“I really hope as an ambassador I can help to spread these important messages, reduce the stigma about dementia and really improve life for more patients.”
The ambassadors will be working closely with Regional, Area Team and Strategic Clinical Network colleagues.
Their focus is to support CCGs to improve the numbers of people able to access a timely diagnosis of dementia and appropriate care.
Their work will include providing one to one support to CCGs, sharing learning and best practice, providing tools, resources and guidance.
Professor Alistair Burns, the National Clinical Director for Dementia in NHS England, said: “Awareness of dementia is at its highest. We want it to be normal to talk about memory problems and to encourage people to come forward for an assessment if they or their families have concerns.
“We know that only around half of people with dementia receive a formal diagnosis. We believe that timely diagnosis of dementia allows people to access the emotional, practical and financial support that brings.
“It is a real privilege to be working with our new ambassadors who because of their experience and commitment to the field of dementia, will really be able to provide evidence based support to colleagues to bring about meaningful and tangible changes to the lives of people with dementia and their carers.”
Can I just clarify which ambassador belongs to which area?
I agree that GPs do need to be supported to improve timely access to services. Patients and their carers also need to be supported to access their GP as soon as they think something might be wrong rather than wait until crisis point. There may not be a cure for dementia, but it can be managed with medication the earlier the better.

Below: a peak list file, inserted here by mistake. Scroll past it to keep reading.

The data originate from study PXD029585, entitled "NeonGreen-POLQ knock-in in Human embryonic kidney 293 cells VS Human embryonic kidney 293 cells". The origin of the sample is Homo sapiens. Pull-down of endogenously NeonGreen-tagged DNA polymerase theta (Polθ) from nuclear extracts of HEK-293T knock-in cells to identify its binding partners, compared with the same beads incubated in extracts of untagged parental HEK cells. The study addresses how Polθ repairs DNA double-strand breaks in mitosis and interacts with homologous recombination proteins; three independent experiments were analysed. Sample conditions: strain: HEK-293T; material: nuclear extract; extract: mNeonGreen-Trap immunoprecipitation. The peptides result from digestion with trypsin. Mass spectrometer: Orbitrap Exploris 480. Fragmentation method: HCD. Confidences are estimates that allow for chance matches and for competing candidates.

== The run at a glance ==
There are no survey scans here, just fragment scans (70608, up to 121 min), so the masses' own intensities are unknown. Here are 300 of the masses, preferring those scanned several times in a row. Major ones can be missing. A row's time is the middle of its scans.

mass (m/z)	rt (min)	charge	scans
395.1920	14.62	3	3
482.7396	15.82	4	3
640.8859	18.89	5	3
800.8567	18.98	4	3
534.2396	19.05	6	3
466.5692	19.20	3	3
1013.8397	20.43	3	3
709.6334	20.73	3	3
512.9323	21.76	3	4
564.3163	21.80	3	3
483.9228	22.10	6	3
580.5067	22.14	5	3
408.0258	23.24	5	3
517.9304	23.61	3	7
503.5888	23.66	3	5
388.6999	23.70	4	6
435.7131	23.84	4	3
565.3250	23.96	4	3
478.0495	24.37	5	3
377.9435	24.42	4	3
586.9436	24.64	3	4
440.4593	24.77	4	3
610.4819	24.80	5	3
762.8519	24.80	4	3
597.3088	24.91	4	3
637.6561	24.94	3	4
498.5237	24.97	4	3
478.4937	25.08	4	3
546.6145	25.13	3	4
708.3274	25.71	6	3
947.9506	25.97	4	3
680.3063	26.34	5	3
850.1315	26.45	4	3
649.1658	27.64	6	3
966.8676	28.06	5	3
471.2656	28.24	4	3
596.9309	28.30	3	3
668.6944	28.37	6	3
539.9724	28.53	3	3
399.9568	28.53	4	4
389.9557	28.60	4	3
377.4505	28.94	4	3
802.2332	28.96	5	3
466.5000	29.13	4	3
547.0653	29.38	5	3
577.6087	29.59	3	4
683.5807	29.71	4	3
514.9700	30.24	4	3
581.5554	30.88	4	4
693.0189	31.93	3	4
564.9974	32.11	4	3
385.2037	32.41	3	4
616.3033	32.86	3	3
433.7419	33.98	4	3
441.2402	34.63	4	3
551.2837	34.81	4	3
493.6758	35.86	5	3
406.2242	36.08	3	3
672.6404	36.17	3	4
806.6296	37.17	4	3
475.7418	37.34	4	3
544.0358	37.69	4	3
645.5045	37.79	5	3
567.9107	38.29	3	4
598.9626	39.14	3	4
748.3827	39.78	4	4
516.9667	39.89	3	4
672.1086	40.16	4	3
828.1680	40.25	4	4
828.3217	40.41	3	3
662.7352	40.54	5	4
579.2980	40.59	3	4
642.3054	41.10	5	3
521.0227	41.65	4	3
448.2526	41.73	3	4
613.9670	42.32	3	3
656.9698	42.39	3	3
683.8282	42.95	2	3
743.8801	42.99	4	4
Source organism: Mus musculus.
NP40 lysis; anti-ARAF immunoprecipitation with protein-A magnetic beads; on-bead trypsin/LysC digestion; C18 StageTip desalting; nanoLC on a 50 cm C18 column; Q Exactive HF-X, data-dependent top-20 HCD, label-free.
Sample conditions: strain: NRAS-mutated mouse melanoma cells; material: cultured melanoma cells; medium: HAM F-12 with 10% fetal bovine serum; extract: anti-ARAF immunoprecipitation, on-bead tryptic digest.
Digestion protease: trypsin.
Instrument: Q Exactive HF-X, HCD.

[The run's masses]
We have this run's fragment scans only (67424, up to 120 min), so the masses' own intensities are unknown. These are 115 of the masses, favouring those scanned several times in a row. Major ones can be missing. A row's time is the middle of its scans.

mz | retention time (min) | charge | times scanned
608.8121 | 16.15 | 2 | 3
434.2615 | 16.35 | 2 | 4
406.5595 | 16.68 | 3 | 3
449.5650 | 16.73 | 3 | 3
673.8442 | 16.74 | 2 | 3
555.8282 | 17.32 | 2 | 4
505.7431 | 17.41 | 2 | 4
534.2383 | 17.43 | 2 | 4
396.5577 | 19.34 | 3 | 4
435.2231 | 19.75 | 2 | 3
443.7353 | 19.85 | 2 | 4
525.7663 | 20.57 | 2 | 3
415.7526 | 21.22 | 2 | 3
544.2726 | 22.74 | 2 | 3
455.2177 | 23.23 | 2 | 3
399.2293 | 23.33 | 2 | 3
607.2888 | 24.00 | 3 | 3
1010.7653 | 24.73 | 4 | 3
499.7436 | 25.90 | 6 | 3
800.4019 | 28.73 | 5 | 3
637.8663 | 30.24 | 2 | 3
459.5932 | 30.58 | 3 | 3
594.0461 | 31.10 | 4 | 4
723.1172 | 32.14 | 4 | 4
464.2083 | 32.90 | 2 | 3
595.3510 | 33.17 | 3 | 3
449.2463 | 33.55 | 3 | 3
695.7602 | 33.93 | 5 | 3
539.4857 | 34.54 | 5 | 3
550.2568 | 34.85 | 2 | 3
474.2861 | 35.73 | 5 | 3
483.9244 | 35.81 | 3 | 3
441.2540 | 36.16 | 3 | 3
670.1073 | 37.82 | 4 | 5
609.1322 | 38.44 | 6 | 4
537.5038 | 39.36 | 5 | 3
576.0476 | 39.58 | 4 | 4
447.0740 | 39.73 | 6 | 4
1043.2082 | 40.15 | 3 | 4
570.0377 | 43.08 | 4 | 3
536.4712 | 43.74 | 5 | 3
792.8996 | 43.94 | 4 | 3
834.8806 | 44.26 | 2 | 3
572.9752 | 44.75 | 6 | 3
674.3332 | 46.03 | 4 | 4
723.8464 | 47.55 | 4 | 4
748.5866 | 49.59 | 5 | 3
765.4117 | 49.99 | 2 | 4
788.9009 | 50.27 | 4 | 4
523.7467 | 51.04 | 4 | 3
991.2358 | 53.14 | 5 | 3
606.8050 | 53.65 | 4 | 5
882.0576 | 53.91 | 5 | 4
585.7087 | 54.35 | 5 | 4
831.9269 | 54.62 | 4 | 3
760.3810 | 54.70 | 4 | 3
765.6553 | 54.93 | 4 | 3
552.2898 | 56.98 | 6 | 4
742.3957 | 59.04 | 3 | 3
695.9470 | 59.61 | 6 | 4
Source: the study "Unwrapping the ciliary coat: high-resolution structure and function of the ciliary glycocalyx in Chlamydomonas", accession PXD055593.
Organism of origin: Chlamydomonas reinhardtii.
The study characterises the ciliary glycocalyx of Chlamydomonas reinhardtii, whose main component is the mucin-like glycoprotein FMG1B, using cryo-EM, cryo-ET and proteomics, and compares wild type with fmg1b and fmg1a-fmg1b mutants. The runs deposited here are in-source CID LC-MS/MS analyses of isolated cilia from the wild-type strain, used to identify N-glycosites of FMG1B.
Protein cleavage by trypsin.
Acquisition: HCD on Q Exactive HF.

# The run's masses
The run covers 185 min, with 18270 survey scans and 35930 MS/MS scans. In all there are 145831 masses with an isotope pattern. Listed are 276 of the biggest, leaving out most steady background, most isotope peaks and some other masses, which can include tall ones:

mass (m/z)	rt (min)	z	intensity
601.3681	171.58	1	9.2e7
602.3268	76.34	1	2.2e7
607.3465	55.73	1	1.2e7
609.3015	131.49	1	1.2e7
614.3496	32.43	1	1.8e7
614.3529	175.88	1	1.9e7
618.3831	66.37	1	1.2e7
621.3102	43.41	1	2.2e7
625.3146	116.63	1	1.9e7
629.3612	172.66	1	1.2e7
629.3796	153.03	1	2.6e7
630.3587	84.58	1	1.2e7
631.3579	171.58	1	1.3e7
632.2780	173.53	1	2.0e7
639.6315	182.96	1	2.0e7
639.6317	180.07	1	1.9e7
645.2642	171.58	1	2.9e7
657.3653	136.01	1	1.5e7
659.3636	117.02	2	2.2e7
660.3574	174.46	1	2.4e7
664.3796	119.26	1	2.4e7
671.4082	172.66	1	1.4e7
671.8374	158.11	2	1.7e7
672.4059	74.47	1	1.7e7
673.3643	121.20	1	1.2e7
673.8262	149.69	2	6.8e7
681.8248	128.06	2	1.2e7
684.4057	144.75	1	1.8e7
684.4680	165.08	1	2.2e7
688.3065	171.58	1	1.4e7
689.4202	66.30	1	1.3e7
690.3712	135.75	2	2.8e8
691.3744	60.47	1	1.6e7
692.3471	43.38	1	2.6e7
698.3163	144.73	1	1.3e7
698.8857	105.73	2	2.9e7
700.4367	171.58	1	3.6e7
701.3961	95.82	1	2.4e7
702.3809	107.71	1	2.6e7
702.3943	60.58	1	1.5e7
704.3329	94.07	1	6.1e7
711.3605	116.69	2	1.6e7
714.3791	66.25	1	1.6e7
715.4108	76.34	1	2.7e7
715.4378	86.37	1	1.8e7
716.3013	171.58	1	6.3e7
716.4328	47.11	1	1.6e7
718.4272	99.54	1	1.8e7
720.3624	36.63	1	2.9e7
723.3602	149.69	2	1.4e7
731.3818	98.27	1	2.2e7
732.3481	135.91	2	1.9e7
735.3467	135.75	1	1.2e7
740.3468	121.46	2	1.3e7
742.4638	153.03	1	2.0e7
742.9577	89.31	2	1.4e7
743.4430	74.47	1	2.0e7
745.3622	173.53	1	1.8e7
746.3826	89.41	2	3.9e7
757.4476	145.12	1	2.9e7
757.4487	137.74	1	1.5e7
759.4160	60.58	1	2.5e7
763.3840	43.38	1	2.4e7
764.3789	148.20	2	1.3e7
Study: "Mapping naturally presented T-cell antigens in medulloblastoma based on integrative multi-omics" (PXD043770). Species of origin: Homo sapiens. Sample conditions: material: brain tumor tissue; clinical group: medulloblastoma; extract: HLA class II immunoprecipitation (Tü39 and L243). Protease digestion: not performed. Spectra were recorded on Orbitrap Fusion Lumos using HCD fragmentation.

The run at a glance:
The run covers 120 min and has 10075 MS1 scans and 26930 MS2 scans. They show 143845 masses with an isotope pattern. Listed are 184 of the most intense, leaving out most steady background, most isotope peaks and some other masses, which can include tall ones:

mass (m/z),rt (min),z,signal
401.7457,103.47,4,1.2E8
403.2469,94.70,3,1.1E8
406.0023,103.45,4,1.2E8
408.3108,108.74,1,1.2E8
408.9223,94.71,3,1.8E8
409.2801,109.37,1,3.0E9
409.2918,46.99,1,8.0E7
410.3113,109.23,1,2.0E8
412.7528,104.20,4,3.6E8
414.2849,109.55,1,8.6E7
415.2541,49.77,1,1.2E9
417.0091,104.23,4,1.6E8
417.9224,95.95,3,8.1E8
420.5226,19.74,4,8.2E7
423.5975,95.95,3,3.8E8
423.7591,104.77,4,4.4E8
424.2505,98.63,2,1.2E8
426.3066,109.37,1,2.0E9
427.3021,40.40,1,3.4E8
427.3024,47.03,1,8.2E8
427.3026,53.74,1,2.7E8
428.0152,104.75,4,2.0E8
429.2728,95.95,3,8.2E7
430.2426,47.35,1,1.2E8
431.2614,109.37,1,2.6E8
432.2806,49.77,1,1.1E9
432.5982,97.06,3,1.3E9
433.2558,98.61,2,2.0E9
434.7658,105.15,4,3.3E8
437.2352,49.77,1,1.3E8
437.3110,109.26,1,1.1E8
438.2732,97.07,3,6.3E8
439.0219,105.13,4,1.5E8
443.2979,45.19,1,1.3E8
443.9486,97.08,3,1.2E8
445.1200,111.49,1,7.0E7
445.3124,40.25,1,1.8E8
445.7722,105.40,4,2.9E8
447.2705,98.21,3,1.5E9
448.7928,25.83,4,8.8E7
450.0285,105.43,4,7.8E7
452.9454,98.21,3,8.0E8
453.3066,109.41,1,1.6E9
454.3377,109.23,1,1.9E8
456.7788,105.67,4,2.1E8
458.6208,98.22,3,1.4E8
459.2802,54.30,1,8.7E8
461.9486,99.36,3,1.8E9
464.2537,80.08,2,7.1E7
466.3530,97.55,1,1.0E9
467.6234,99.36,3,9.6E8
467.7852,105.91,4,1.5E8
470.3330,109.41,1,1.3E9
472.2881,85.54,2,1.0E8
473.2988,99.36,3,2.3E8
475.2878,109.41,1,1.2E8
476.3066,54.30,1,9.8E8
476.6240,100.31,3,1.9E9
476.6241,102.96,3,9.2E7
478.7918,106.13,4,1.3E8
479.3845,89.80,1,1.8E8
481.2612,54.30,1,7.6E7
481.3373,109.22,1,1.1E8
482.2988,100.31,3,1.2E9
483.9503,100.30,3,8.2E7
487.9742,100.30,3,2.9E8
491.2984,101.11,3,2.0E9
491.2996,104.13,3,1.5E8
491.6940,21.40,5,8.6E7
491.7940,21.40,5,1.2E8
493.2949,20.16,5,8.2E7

Could you please advise me who the champion is for the South East. I think this is a very positive move forward for people with dementia, I have recently needed to reaseach services in my area due to concerns about a family member. None of the information was from the GP and I needed to seek advise from charities so we could plan a way forward. I feel this training and support for GP’s will improve patiernt care.
Who is the Ambassador for the South East and how can they be contacted?
Who is the lead in the North and how is he/s contacted?
The Ambassador for the North is Paul Twomey and he can be contacted at firstname.lastname@example.org
Unfortunately, politics (small ‘p’ and maybe a large ‘P’) gets in the way of harnessing the very willing services of some people with a dementia like myself who have vocalised our views about the subject as experts through experience. I have been living with dementia with Lewy bodies for 15 years and through the support of others, professional’, academic’s and carers alike, along with my own determination to fight my condition, still enable me to function reasonably today. This is now compounded by a diagnosis of cancer. Why oh why do some think they know better than those of us who live with the consequences of our condition and are only too willing to help others – the logic of this fails me!